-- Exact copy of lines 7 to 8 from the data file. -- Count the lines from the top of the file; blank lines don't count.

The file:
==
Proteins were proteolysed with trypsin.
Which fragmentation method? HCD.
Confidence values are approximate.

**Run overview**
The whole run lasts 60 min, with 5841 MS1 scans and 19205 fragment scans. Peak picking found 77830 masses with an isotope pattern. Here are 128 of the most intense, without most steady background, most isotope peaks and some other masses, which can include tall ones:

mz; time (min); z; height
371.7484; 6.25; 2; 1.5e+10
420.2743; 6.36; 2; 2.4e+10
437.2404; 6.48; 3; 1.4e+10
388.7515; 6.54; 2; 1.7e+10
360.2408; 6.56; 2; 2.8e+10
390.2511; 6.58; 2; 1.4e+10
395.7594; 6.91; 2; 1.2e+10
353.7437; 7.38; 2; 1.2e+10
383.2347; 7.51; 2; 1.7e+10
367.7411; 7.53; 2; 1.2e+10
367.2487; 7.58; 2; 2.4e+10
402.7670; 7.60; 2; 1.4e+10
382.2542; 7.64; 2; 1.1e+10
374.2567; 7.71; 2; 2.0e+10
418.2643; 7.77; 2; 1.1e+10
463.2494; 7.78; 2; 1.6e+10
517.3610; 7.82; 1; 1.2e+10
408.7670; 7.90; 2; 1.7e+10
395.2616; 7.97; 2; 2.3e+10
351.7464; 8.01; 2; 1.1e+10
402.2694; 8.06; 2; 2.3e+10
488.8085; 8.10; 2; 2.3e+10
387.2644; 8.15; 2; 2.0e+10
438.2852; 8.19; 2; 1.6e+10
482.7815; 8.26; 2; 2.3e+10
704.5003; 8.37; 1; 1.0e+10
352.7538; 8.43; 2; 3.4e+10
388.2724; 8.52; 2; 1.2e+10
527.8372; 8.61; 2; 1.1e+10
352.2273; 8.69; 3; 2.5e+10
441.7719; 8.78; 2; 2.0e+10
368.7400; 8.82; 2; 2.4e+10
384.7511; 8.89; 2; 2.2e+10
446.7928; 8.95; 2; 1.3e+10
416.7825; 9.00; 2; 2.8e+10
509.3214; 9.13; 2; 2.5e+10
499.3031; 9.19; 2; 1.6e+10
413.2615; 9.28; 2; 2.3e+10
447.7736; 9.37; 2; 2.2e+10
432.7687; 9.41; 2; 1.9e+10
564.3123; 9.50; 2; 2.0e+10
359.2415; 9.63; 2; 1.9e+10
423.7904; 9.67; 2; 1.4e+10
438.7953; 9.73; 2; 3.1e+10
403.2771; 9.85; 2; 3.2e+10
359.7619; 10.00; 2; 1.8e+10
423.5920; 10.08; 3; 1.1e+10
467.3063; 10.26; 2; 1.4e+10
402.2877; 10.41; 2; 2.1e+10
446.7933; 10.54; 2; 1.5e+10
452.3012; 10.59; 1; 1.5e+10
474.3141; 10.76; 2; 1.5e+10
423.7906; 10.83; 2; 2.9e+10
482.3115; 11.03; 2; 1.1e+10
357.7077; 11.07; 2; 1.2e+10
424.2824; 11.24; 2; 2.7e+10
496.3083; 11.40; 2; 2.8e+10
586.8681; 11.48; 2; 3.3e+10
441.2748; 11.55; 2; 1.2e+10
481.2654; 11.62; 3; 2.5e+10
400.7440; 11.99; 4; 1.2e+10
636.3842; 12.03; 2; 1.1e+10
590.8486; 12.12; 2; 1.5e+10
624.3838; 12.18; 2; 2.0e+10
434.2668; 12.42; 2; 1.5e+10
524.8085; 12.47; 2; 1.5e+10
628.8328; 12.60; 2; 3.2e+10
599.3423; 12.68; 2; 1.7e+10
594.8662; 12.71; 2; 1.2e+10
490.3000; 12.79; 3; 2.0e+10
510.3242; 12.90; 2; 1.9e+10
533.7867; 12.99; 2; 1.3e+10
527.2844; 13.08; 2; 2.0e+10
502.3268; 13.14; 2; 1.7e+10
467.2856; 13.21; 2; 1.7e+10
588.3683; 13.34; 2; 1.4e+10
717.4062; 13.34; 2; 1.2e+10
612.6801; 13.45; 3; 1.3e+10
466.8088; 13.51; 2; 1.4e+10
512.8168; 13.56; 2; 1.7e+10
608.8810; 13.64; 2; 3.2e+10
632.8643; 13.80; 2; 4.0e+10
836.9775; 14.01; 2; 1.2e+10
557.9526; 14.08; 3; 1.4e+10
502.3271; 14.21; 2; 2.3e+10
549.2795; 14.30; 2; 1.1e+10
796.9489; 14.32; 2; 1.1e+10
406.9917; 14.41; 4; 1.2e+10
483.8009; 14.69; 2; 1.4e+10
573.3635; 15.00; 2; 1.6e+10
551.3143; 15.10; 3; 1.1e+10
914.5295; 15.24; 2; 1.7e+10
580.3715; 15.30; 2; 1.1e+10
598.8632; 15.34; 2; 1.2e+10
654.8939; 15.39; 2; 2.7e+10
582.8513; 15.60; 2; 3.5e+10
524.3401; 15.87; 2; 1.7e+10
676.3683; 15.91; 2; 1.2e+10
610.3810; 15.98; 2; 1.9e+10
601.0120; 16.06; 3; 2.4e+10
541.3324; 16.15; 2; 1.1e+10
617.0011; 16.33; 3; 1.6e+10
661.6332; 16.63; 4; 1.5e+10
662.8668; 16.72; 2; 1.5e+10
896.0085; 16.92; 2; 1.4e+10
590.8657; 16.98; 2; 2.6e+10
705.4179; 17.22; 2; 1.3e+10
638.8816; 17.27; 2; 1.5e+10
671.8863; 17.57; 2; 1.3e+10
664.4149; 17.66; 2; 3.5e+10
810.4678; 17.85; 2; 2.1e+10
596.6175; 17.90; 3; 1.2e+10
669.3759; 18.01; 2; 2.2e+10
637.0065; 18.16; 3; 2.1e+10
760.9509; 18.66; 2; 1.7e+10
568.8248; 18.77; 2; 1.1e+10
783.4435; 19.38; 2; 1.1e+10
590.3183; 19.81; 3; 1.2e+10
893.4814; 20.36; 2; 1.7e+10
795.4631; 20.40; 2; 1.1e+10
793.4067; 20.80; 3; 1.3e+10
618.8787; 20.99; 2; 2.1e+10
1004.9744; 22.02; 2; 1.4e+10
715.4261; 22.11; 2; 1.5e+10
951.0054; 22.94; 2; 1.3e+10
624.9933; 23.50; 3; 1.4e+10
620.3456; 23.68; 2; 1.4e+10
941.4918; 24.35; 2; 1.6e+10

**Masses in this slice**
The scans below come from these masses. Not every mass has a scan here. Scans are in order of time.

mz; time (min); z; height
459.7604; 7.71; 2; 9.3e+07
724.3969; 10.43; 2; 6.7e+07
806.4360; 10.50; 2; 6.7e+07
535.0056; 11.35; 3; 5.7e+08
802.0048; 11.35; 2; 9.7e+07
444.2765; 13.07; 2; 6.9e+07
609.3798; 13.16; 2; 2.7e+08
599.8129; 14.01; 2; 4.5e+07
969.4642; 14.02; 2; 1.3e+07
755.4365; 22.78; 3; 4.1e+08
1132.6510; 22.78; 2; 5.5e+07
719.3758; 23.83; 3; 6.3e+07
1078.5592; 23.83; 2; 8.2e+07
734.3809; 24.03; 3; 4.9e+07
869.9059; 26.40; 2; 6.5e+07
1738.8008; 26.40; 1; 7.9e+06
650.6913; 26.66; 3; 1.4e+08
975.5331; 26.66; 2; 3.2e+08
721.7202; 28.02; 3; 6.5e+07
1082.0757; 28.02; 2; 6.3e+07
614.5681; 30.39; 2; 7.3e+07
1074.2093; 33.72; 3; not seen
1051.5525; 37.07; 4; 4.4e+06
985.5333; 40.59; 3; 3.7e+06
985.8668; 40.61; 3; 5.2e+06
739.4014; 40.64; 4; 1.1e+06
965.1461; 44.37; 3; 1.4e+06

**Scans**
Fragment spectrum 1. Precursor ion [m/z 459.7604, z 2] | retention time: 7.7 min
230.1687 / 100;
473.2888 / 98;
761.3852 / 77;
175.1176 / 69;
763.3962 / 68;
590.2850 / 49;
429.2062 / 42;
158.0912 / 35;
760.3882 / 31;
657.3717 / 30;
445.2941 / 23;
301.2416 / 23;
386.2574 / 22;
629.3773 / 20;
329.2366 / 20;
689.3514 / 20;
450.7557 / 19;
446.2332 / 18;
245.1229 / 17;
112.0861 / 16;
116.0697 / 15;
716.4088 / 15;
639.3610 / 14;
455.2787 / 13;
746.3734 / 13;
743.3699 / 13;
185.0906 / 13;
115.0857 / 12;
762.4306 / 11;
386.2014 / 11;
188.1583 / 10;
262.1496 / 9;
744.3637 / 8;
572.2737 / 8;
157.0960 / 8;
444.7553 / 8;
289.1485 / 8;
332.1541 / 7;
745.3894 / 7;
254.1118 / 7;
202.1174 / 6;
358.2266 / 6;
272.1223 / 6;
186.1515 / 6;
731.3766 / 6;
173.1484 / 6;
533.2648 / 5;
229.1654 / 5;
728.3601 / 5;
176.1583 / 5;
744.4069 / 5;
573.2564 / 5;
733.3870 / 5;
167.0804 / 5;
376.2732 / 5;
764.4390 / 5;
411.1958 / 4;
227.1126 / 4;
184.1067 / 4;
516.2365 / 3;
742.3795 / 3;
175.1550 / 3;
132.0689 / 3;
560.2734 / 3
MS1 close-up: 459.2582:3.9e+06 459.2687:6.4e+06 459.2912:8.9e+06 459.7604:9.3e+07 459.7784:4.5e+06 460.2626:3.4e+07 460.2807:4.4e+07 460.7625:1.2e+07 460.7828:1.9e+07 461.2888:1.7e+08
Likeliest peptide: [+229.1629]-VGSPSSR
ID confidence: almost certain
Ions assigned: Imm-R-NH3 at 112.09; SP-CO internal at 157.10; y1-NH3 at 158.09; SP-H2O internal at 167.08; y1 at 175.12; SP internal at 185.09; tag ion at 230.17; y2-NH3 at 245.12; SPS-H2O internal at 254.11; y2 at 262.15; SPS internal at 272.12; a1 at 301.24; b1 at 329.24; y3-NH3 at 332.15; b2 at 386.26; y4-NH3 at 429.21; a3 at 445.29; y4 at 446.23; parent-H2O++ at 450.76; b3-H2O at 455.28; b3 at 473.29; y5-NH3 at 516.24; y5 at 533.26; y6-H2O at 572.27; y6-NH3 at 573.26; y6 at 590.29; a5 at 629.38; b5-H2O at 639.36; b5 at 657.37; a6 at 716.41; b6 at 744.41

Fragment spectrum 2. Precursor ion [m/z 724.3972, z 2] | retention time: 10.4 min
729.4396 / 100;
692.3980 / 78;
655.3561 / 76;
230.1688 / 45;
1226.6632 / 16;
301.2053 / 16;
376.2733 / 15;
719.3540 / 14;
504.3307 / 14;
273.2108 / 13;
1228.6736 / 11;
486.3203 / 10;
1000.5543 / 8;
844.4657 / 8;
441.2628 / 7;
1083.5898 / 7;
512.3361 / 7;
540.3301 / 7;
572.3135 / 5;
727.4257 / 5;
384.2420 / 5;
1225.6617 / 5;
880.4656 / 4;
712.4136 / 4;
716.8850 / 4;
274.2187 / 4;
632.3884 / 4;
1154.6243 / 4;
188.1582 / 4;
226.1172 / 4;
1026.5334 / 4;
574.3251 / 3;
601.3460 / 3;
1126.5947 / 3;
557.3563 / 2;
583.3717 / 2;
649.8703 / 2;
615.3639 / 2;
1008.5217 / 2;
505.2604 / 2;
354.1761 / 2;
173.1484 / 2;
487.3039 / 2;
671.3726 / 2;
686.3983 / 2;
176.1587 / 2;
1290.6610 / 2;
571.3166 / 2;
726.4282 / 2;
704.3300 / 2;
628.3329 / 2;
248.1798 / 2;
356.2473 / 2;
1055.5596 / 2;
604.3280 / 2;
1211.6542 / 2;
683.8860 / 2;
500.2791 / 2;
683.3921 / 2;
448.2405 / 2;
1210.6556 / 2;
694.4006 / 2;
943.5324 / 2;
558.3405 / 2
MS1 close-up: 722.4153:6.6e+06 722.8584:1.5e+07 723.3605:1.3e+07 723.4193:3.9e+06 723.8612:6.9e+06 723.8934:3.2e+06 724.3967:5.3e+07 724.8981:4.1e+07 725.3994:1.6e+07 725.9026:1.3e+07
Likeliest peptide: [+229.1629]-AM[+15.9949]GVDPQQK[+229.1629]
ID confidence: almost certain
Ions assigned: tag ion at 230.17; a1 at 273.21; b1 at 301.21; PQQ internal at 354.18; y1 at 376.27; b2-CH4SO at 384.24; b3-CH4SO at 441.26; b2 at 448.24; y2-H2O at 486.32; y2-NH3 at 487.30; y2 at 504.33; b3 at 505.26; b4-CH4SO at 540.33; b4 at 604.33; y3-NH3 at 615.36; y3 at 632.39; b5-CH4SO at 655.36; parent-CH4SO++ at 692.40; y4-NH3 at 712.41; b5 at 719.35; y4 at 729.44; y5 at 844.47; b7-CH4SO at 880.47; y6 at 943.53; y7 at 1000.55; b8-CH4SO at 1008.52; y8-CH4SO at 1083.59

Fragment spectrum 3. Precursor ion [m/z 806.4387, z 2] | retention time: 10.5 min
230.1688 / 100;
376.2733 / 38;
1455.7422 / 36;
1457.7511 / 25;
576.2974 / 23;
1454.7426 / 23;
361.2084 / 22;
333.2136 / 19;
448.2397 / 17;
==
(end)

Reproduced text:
371.7484; 6.25; 2; 1.5e+10
420.2743; 6.36; 2; 2.4e+10